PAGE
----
For many, the diagnosis of MS alone can be considered a significant traumatic event. Previous studies have reported as much as 55% PwMS said MS was at least traumatic on an internet survey, although the PTSD criteria was not specifically tested (Counsell A, Hadjistavropoulos HD, Kehler MD, Asmundson GJG (2013) Posttraumatic stress disorder symptoms in individuals with multiple sclerosis. Psychol Trauma Theory Res Pract Policy. 5:448–452).

Here, they investigated the prevalence of PTSD in 988 PwMS according to the DSM-IV criteria. They found a significantly lower prevalence than previously reported at 5.2% and therefore in line with the general population; although 25% presented with an IES-R (Impact of Event Scale - Revised) above threshold, suggesting the possibility of PTSD. The latter probably, have sub-threshold PTSD, but like PTSD may have the same implications in terms of impact of mental and physical functioning (Grubaugh AL, Magruder KM, Waldrop AE, Elhai JD, Knapp RG, Frueh BC (2005) Subthreshold PTSD in primary care: Prevalence, psychiatric disorders, healthcare use, and functional status. J NervMent Dis. 193:658–664).

The current DSM-V criteria now states that medical disease per se cannot be considered as a stressor event that qualifies for PTSD, and now classifies this as an adjustment disorder for those who do not display the full house of PTSD symptoms. Adjustment disorder is not surprisingly more prevalent than PTSD, but may respond to the same treatment strategies that are used in PTSD. The two are likely to be on the same continuum.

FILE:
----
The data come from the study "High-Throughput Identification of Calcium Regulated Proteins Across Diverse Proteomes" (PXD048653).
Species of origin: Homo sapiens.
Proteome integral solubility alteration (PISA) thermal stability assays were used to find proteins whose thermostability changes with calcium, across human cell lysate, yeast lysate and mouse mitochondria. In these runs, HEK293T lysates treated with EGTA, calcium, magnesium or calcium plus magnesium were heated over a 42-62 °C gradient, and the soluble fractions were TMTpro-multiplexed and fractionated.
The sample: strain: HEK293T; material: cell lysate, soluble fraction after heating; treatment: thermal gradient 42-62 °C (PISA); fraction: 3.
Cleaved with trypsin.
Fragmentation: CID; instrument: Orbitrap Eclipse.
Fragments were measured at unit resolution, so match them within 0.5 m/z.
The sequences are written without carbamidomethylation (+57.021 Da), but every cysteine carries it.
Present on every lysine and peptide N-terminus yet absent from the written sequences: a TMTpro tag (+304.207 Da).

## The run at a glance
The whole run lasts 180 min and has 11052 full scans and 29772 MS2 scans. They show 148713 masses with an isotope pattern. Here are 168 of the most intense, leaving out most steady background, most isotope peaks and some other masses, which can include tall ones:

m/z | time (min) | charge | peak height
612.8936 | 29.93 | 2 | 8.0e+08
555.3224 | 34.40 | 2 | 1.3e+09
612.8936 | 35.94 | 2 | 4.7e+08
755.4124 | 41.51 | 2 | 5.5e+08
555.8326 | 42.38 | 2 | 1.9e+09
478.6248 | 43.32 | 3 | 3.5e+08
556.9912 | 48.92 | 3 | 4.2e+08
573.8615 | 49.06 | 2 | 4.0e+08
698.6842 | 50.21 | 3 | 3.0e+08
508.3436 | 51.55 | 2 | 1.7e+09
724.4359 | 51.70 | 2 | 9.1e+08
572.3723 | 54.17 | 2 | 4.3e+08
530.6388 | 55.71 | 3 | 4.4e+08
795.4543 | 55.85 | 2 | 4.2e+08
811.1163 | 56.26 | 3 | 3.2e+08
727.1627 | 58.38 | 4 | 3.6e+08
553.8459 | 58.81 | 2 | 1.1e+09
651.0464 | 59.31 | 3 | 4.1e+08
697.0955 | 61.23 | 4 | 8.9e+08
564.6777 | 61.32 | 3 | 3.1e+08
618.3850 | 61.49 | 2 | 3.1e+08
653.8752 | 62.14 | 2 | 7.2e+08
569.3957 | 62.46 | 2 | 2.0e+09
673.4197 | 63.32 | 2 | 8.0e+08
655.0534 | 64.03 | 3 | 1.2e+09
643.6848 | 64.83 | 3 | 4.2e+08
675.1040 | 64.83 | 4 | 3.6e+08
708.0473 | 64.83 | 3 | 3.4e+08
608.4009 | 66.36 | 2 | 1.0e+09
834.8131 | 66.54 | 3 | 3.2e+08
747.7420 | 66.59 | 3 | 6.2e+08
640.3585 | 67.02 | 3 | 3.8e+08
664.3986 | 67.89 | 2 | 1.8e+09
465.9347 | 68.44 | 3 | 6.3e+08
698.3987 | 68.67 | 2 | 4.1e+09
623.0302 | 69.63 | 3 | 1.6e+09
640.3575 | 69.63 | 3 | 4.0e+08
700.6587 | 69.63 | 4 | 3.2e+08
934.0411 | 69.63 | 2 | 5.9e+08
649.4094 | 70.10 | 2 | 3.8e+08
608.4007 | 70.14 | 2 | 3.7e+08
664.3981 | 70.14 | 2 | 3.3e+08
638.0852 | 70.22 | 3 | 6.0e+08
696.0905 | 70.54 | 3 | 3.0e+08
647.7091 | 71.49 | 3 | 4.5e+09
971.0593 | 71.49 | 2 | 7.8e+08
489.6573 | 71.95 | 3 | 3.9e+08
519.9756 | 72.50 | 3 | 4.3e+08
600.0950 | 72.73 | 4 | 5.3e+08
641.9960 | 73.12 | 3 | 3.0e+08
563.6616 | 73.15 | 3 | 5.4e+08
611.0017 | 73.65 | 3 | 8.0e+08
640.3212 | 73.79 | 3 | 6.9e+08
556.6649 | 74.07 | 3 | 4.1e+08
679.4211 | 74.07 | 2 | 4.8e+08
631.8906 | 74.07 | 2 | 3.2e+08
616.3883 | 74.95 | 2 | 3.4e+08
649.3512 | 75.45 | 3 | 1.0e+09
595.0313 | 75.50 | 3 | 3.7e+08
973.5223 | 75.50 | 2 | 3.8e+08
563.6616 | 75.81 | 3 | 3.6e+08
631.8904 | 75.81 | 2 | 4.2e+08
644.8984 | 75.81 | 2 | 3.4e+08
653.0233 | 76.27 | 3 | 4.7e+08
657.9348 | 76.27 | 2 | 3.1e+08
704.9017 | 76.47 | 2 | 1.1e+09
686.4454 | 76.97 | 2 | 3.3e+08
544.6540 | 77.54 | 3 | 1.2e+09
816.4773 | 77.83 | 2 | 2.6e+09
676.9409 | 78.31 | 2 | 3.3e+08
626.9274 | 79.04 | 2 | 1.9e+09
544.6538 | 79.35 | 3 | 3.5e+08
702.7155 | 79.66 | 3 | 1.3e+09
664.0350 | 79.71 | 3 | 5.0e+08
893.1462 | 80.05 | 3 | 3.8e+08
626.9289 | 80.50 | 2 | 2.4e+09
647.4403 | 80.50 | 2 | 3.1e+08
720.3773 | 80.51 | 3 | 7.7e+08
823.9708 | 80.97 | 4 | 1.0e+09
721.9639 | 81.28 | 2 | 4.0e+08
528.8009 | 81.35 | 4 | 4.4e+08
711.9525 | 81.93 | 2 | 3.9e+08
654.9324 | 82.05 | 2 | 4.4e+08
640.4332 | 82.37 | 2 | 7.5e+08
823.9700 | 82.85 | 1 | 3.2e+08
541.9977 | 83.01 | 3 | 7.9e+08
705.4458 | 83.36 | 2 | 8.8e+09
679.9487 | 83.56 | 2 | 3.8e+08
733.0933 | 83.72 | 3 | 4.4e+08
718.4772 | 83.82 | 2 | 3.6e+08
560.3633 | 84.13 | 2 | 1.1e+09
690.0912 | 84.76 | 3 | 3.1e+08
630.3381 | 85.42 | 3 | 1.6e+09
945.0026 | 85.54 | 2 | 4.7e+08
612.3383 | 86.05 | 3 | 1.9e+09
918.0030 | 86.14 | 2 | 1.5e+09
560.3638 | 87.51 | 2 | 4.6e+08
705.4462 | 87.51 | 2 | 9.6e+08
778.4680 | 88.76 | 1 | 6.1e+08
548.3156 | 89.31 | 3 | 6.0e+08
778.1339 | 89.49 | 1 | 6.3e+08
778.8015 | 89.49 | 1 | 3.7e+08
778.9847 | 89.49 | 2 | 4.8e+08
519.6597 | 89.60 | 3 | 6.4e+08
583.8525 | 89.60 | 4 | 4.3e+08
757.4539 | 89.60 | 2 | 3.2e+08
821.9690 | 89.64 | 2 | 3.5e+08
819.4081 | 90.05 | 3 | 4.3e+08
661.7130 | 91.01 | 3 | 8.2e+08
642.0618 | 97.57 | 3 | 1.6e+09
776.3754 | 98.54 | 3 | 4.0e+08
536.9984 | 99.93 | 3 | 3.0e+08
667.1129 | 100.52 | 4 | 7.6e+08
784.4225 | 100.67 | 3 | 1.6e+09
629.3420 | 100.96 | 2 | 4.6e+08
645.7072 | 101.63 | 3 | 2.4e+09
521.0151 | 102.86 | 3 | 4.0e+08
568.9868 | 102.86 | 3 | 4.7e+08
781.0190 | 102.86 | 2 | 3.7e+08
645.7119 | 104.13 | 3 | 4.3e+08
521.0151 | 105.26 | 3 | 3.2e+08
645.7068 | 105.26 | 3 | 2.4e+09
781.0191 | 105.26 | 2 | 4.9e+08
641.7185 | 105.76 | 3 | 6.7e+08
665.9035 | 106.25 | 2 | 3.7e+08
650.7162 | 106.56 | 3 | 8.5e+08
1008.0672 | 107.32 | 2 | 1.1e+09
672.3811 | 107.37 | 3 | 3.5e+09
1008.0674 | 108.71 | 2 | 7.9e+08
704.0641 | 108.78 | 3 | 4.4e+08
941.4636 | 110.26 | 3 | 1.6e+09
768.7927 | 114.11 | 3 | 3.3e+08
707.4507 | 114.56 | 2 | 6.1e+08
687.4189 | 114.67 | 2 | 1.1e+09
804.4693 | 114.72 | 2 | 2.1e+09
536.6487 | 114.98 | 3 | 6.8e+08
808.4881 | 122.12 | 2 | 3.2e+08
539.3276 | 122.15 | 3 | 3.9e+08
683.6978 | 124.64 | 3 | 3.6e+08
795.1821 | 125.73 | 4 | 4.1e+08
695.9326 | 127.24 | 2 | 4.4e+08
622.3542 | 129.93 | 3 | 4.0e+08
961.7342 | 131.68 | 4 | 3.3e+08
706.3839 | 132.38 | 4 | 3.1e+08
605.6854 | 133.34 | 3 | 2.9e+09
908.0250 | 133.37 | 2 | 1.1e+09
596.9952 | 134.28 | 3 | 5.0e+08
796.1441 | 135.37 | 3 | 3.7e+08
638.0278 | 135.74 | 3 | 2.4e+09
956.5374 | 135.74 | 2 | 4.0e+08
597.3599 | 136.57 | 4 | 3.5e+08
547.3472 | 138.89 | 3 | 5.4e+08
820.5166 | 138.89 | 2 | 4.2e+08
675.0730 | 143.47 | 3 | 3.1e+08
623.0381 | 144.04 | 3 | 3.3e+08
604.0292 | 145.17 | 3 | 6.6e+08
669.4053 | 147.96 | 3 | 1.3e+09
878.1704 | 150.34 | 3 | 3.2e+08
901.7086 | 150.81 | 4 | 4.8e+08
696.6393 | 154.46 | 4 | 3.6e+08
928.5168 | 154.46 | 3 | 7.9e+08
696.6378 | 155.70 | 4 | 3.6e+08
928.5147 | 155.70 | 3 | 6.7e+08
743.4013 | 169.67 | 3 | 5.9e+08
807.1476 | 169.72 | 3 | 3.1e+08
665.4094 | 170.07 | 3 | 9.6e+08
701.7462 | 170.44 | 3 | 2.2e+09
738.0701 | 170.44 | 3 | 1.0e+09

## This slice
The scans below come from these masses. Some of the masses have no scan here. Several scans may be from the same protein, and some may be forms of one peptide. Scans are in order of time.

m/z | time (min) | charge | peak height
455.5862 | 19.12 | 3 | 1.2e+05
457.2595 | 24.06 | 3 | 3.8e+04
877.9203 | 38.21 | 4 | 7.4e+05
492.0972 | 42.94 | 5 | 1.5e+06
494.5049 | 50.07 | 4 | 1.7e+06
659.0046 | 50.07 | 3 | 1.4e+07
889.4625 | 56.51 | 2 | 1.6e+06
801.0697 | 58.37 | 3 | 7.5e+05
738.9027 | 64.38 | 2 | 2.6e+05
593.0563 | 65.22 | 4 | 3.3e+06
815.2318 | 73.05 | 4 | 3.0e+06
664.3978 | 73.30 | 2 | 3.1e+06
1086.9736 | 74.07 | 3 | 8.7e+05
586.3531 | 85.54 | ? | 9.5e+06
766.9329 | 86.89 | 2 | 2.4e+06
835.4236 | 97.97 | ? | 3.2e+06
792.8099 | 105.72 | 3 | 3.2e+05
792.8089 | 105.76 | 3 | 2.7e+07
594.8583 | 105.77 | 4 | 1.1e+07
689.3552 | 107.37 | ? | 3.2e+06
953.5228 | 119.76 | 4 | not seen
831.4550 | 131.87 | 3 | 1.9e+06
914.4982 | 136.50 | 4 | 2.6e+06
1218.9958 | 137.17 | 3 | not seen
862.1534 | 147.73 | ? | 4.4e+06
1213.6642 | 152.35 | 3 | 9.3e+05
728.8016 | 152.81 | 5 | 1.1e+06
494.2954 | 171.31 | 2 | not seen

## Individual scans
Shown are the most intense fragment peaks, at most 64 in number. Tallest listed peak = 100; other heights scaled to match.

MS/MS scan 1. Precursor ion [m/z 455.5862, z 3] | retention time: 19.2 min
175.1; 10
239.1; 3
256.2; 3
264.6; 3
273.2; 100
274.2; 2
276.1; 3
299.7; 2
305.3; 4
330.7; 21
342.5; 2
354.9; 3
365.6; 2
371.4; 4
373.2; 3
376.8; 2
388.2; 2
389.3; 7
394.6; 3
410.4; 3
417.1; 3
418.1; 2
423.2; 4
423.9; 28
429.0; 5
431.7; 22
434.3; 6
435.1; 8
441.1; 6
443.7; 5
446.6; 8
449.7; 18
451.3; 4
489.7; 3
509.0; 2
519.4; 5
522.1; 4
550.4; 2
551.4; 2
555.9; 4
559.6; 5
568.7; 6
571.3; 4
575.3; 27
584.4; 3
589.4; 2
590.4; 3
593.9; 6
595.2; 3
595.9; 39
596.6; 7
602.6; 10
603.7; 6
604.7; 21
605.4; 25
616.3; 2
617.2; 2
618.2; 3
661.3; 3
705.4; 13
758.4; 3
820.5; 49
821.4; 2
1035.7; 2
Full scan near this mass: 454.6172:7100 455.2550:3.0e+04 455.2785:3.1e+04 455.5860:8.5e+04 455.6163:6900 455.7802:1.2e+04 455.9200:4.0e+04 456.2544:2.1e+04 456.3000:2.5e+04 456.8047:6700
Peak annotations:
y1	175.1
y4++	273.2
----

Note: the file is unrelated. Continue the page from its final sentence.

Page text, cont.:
7 comments:

  1. Living with MS has definitely caused me a lot of anxiety, but it has also generated the opposite of PTSD, what psychologists call post-traumatic growth: https://en.wikipedia.org/wiki/Posttraumatic_growth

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    Replies
    1. Well said Sebastien

      Tony Fonda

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    2. Thank you Sebastien for introducing me to the concept of post-traumatic growth. It explains a lot about why my response to trauma is different to many family members and friends.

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  2. "Well said Sebastien"

    Easily said..if you don't have PPMS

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  3. Could it not be the other way around?
    MS is a symptom of an unresolved major stress? After all, myelin is a factor of memory - it is produced when nerve impulses travel more and more frequently along a certain path to allow easier and faster transmission of electrical impulse. Is MS as a destroyer of myelin acting as a protection against traumatic memory?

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  4. lol. i don't have ms. i do have ptsd... from dealing with neuros :)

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  5. When I first heard about PTSD some years ago and many years after I was told the numbness in my face could be MS, I realised that I had suffered from PTSD at the time and for a few years afterwards. Flashbacks, nausea, intense anxiety - but then the whole experience wasn't handled well